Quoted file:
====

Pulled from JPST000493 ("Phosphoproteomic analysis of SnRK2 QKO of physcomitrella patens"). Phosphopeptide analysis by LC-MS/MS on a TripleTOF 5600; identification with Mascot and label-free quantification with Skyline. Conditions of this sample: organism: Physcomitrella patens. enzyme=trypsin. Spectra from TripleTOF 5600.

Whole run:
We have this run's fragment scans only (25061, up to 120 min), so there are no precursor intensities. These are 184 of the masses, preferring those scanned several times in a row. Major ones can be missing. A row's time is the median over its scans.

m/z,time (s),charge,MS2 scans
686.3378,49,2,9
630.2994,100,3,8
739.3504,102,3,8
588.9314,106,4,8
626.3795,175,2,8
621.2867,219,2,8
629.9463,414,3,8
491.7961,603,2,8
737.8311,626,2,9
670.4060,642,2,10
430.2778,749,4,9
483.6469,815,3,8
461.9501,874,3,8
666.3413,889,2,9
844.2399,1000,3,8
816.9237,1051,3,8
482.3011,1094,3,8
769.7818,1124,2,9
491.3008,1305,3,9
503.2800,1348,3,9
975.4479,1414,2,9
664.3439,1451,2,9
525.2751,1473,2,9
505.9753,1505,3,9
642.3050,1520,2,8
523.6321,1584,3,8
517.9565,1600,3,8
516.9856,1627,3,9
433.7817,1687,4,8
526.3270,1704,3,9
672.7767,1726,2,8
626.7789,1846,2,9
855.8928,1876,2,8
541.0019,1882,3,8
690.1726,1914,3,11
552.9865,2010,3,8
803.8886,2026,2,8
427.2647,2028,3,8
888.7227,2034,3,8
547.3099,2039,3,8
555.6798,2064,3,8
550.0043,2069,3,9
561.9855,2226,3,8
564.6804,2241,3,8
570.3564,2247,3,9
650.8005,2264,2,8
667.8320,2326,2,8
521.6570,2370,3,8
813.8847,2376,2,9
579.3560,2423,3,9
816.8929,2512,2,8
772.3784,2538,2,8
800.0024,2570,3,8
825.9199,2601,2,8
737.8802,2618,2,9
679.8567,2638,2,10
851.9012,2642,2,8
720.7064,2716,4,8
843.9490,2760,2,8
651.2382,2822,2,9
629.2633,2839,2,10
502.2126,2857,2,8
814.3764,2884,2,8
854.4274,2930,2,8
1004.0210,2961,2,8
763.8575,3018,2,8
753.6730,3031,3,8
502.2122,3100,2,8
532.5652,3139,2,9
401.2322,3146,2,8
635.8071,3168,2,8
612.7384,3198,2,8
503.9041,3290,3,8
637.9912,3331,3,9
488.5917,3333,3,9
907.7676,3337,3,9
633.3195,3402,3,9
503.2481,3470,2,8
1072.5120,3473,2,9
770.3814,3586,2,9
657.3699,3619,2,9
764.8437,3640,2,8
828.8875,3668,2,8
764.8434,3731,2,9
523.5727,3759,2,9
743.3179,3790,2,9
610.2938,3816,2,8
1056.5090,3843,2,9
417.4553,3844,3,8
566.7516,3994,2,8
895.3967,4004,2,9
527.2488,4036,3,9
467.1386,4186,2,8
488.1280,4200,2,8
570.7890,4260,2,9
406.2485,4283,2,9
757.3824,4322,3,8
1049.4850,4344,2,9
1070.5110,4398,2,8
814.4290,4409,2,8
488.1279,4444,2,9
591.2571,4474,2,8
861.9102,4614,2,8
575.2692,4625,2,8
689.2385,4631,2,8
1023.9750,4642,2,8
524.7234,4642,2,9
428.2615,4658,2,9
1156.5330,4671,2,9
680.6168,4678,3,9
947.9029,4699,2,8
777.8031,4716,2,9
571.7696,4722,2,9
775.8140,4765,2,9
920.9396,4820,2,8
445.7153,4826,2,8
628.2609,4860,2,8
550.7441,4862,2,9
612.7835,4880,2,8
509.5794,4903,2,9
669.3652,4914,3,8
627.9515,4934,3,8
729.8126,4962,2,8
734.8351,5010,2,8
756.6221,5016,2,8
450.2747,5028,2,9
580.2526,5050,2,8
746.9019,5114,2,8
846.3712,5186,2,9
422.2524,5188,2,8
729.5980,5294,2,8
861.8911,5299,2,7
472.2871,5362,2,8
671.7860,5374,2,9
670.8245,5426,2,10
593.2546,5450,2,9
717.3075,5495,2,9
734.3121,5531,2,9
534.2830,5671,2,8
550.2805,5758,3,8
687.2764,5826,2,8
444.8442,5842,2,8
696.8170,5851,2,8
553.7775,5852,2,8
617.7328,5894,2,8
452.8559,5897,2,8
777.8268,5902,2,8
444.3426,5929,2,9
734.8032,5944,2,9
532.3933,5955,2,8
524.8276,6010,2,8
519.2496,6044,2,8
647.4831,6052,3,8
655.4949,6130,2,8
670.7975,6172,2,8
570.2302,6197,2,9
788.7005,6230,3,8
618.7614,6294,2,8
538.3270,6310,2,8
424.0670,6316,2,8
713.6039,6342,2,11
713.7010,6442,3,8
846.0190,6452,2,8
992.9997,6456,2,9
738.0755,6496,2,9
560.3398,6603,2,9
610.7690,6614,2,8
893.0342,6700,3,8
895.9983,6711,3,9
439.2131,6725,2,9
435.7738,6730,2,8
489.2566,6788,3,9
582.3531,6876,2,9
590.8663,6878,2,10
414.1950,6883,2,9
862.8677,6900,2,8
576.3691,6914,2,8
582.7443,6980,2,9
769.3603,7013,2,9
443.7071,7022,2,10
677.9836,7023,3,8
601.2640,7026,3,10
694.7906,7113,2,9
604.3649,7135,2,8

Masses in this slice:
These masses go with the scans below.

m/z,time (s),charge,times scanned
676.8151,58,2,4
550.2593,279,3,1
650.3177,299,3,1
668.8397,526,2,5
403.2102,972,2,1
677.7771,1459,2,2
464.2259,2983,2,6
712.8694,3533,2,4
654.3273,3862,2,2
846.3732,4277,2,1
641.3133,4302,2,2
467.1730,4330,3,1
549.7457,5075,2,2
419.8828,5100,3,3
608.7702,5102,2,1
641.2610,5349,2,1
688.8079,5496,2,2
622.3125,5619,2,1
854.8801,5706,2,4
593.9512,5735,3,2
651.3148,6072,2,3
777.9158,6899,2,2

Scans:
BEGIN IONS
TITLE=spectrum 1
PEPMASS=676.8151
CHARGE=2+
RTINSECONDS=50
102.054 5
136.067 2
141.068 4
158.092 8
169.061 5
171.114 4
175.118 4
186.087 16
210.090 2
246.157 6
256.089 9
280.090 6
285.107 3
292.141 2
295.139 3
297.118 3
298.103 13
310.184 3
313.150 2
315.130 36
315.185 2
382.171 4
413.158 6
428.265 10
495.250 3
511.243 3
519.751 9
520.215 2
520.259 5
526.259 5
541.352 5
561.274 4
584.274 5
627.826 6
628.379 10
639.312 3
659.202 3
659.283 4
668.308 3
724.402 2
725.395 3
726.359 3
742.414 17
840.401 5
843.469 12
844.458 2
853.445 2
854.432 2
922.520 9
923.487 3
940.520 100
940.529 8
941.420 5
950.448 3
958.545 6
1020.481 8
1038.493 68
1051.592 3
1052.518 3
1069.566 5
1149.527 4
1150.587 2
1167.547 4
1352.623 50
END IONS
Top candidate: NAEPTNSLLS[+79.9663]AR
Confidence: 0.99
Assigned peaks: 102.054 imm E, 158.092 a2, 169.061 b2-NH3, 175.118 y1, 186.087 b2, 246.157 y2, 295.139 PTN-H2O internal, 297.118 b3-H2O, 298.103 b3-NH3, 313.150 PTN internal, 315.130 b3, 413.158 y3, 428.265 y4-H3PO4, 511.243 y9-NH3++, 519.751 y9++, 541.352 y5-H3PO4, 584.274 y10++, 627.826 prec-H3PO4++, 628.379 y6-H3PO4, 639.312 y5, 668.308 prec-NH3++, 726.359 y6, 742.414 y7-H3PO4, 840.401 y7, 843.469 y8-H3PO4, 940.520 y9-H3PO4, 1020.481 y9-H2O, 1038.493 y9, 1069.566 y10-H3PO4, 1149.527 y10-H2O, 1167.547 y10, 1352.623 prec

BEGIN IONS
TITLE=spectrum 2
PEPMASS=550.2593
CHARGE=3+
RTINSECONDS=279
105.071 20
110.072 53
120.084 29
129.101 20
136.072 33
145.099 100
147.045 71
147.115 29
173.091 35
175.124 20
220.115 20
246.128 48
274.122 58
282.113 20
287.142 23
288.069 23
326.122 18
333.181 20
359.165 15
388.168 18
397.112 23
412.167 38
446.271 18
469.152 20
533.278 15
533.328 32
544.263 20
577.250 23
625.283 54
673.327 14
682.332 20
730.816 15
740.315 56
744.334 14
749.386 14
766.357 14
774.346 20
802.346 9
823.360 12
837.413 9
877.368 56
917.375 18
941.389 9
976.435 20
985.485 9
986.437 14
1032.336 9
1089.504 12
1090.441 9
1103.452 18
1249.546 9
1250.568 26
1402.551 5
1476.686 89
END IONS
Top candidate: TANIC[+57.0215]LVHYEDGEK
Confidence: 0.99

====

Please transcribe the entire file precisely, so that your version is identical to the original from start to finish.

Pulled from JPST000493 ("Phosphoproteomic analysis of SnRK2 QKO of physcomitrella patens"). Phosphopeptide analysis by LC-MS/MS on a TripleTOF 5600; identification with Mascot and label-free quantification with Skyline. Conditions of this sample: organism: Physcomitrella patens. enzyme=trypsin. Spectra from TripleTOF 5600.

Whole run:
We have this run's fragment scans only (25061, up to 120 min), so there are no precursor intensities. These are 184 of the masses, preferring those scanned several times in a row. Major ones can be missing. A row's time is the median over its scans.

m/z,time (s),charge,MS2 scans
686.3378,49,2,9
630.2994,100,3,8
739.3504,102,3,8
588.9314,106,4,8
626.3795,175,2,8
621.2867,219,2,8
629.9463,414,3,8
491.7961,603,2,8
737.8311,626,2,9
670.4060,642,2,10
430.2778,749,4,9
483.6469,815,3,8
461.9501,874,3,8
666.3413,889,2,9
844.2399,1000,3,8
816.9237,1051,3,8
482.3011,1094,3,8
769.7818,1124,2,9
491.3008,1305,3,9
503.2800,1348,3,9
975.4479,1414,2,9
664.3439,1451,2,9
525.2751,1473,2,9
505.9753,1505,3,9
642.3050,1520,2,8
523.6321,1584,3,8
517.9565,1600,3,8
516.9856,1627,3,9
433.7817,1687,4,8
526.3270,1704,3,9
672.7767,1726,2,8
626.7789,1846,2,9
855.8928,1876,2,8
541.0019,1882,3,8
690.1726,1914,3,11
552.9865,2010,3,8
803.8886,2026,2,8
427.2647,2028,3,8
888.7227,2034,3,8
547.3099,2039,3,8
555.6798,2064,3,8
550.0043,2069,3,9
561.9855,2226,3,8
564.6804,2241,3,8
570.3564,2247,3,9
650.8005,2264,2,8
667.8320,2326,2,8
521.6570,2370,3,8
813.8847,2376,2,9
579.3560,2423,3,9
816.8929,2512,2,8
772.3784,2538,2,8
800.0024,2570,3,8
825.9199,2601,2,8
737.8802,2618,2,9
679.8567,2638,2,10
851.9012,2642,2,8
720.7064,2716,4,8
843.9490,2760,2,8
651.2382,2822,2,9
629.2633,2839,2,10
502.2126,2857,2,8
814.3764,2884,2,8
854.4274,2930,2,8
1004.0210,2961,2,8
763.8575,3018,2,8
753.6730,3031,3,8
502.2122,3100,2,8
532.5652,3139,2,9
401.2322,3146,2,8
635.8071,3168,2,8
612.7384,3198,2,8
503.9041,3290,3,8
637.9912,3331,3,9
488.5917,3333,3,9
907.7676,3337,3,9
633.3195,3402,3,9
503.2481,3470,2,8
1072.5120,3473,2,9
770.3814,3586,2,9
657.3699,3619,2,9
764.8437,3640,2,8
828.8875,3668,2,8
764.8434,3731,2,9
523.5727,3759,2,9
743.3179,3790,2,9
610.2938,3816,2,8
1056.5090,3843,2,9
417.4553,3844,3,8
566.7516,3994,2,8
895.3967,4004,2,9
527.2488,4036,3,9
467.1386,4186,2,8
488.1280,4200,2,8
570.7890,4260,2,9
406.2485,4283,2,9
757.3824,4322,3,8
1049.4850,4344,2,9
1070.5110,4398,2,8
814.4290,4409,2,8
488.1279,4444,2,9
591.2571,4474,2,8
861.9102,4614,2,8
575.2692,4625,2,8
689.2385,4631,2,8
1023.9750,4642,2,8
524.7234,4642,2,9
428.2615,4658,2,9
1156.5330,4671,2,9
680.6168,4678,3,9
947.9029,4699,2,8
777.8031,4716,2,9
571.7696,4722,2,9
775.8140,4765,2,9
920.9396,4820,2,8
445.7153,4826,2,8
628.2609,4860,2,8
550.7441,4862,2,9
612.7835,4880,2,8
509.5794,4903,2,9
669.3652,4914,3,8
627.9515,4934,3,8
729.8126,4962,2,8
734.8351,5010,2,8
756.6221,5016,2,8
450.2747,5028,2,9
580.2526,5050,2,8
746.9019,5114,2,8
846.3712,5186,2,9
422.2524,5188,2,8
729.5980,5294,2,8
861.8911,5299,2,7
472.2871,5362,2,8
671.7860,5374,2,9
670.8245,5426,2,10
593.2546,5450,2,9
717.3075,5495,2,9
734.3121,5531,2,9
534.2830,5671,2,8
550.2805,5758,3,8
687.2764,5826,2,8
444.8442,5842,2,8
696.8170,5851,2,8
553.7775,5852,2,8
617.7328,5894,2,8
452.8559,5897,2,8
777.8268,5902,2,8
444.3426,5929,2,9
734.8032,5944,2,9
532.3933,5955,2,8
524.8276,6010,2,8
519.2496,6044,2,8
647.4831,6052,3,8
655.4949,6130,2,8
670.7975,6172,2,8
570.2302,6197,2,9
788.7005,6230,3,8
618.7614,6294,2,8
538.3270,6310,2,8
424.0670,6316,2,8
713.6039,6342,2,11
713.7010,6442,3,8
846.0190,6452,2,8
992.9997,6456,2,9
738.0755,6496,2,9
560.3398,6603,2,9
610.7690,6614,2,8
893.0342,6700,3,8
895.9983,6711,3,9
439.2131,6725,2,9
435.7738,6730,2,8
489.2566,6788,3,9
582.3531,6876,2,9
590.8663,6878,2,10
414.1950,6883,2,9
862.8677,6900,2,8
576.3691,6914,2,8
582.7443,6980,2,9
769.3603,7013,2,9
443.7071,7022,2,10
677.9836,7023,3,8
601.2640,7026,3,10
694.7906,7113,2,9
604.3649,7135,2,8

Masses in this slice:
These masses go with the scans below.

m/z,time (s),charge,times scanned
676.8151,58,2,4
550.2593,279,3,1
650.3177,299,3,1
668.8397,526,2,5
403.2102,972,2,1
677.7771,1459,2,2
464.2259,2983,2,6
712.8694,3533,2,4
654.3273,3862,2,2
846.3732,4277,2,1
641.3133,4302,2,2
467.1730,4330,3,1
549.7457,5075,2,2
419.8828,5100,3,3
608.7702,5102,2,1
641.2610,5349,2,1
688.8079,5496,2,2
622.3125,5619,2,1
854.8801,5706,2,4
593.9512,5735,3,2
651.3148,6072,2,3
777.9158,6899,2,2

Scans:
BEGIN IONS
TITLE=spectrum 1
PEPMASS=676.8151
CHARGE=2+
RTINSECONDS=50
102.054 5
136.067 2
141.068 4
158.092 8
169.061 5
171.114 4
175.118 4
186.087 16
210.090 2
246.157 6
256.089 9
280.090 6
285.107 3
292.141 2
295.139 3
297.118 3
298.103 13
310.184 3
313.150 2
315.130 36
315.185 2
382.171 4
413.158 6
428.265 10
495.250 3
511.243 3
519.751 9
520.215 2
520.259 5
526.259 5
541.352 5
561.274 4
584.274 5
627.826 6
628.379 10
639.312 3
659.202 3
659.283 4
668.308 3
724.402 2
725.395 3
726.359 3
742.414 17
840.401 5
843.469 12
844.458 2
853.445 2
854.432 2
922.520 9
923.487 3
940.520 100
940.529 8
941.420 5
950.448 3
958.545 6
1020.481 8
1038.493 68
1051.592 3
1052.518 3
1069.566 5
1149.527 4
1150.587 2
1167.547 4
1352.623 50
END IONS
Top candidate: NAEPTNSLLS[+79.9663]AR
Confidence: 0.99
Assigned peaks: 102.054 imm E, 158.092 a2, 169.061 b2-NH3, 175.118 y1, 186.087 b2, 246.157 y2, 295.139 PTN-H2O internal, 297.118 b3-H2O, 298.103 b3-NH3, 313.150 PTN internal, 315.130 b3, 413.158 y3, 428.265 y4-H3PO4, 511.243 y9-NH3++, 519.751 y9++, 541.352 y5-H3PO4, 584.274 y10++, 627.826 prec-H3PO4++, 628.379 y6-H3PO4, 639.312 y5, 668.308 prec-NH3++, 726.359 y6, 742.414 y7-H3PO4, 840.401 y7, 843.469 y8-H3PO4, 940.520 y9-H3PO4, 1020.481 y9-H2O, 1038.493 y9, 1069.566 y10-H3PO4, 1149.527 y10-H2O, 1167.547 y10, 1352.623 prec

BEGIN IONS
TITLE=spectrum 2
PEPMASS=550.2593
CHARGE=3+
RTINSECONDS=279
105.071 20
110.072 53
120.084 29
129.101 20
136.072 33
145.099 100
147.045 71
147.115 29
173.091 35
175.124 20
220.115 20
246.128 48
274.122 58
282.113 20
287.142 23
288.069 23
326.122 18
333.181 20
359.165 15
388.168 18
397.112 23
412.167 38
446.271 18
469.152 20
533.278 15
533.328 32
544.263 20
577.250 23
625.283 54
673.327 14
682.332 20
730.816 15
740.315 56
744.334 14
749.386 14
766.357 14
774.346 20
802.346 9
823.360 12
837.413 9
877.368 56
917.375 18
941.389 9
976.435 20
985.485 9
986.437 14
1032.336 9
1089.504 12
1090.441 9
1103.452 18
1249.546 9
1250.568 26
1402.551 5
1476.686 89
END IONS
Top candidate: TANIC[+57.0215]LVHYEDGEK
Confidence: 0.99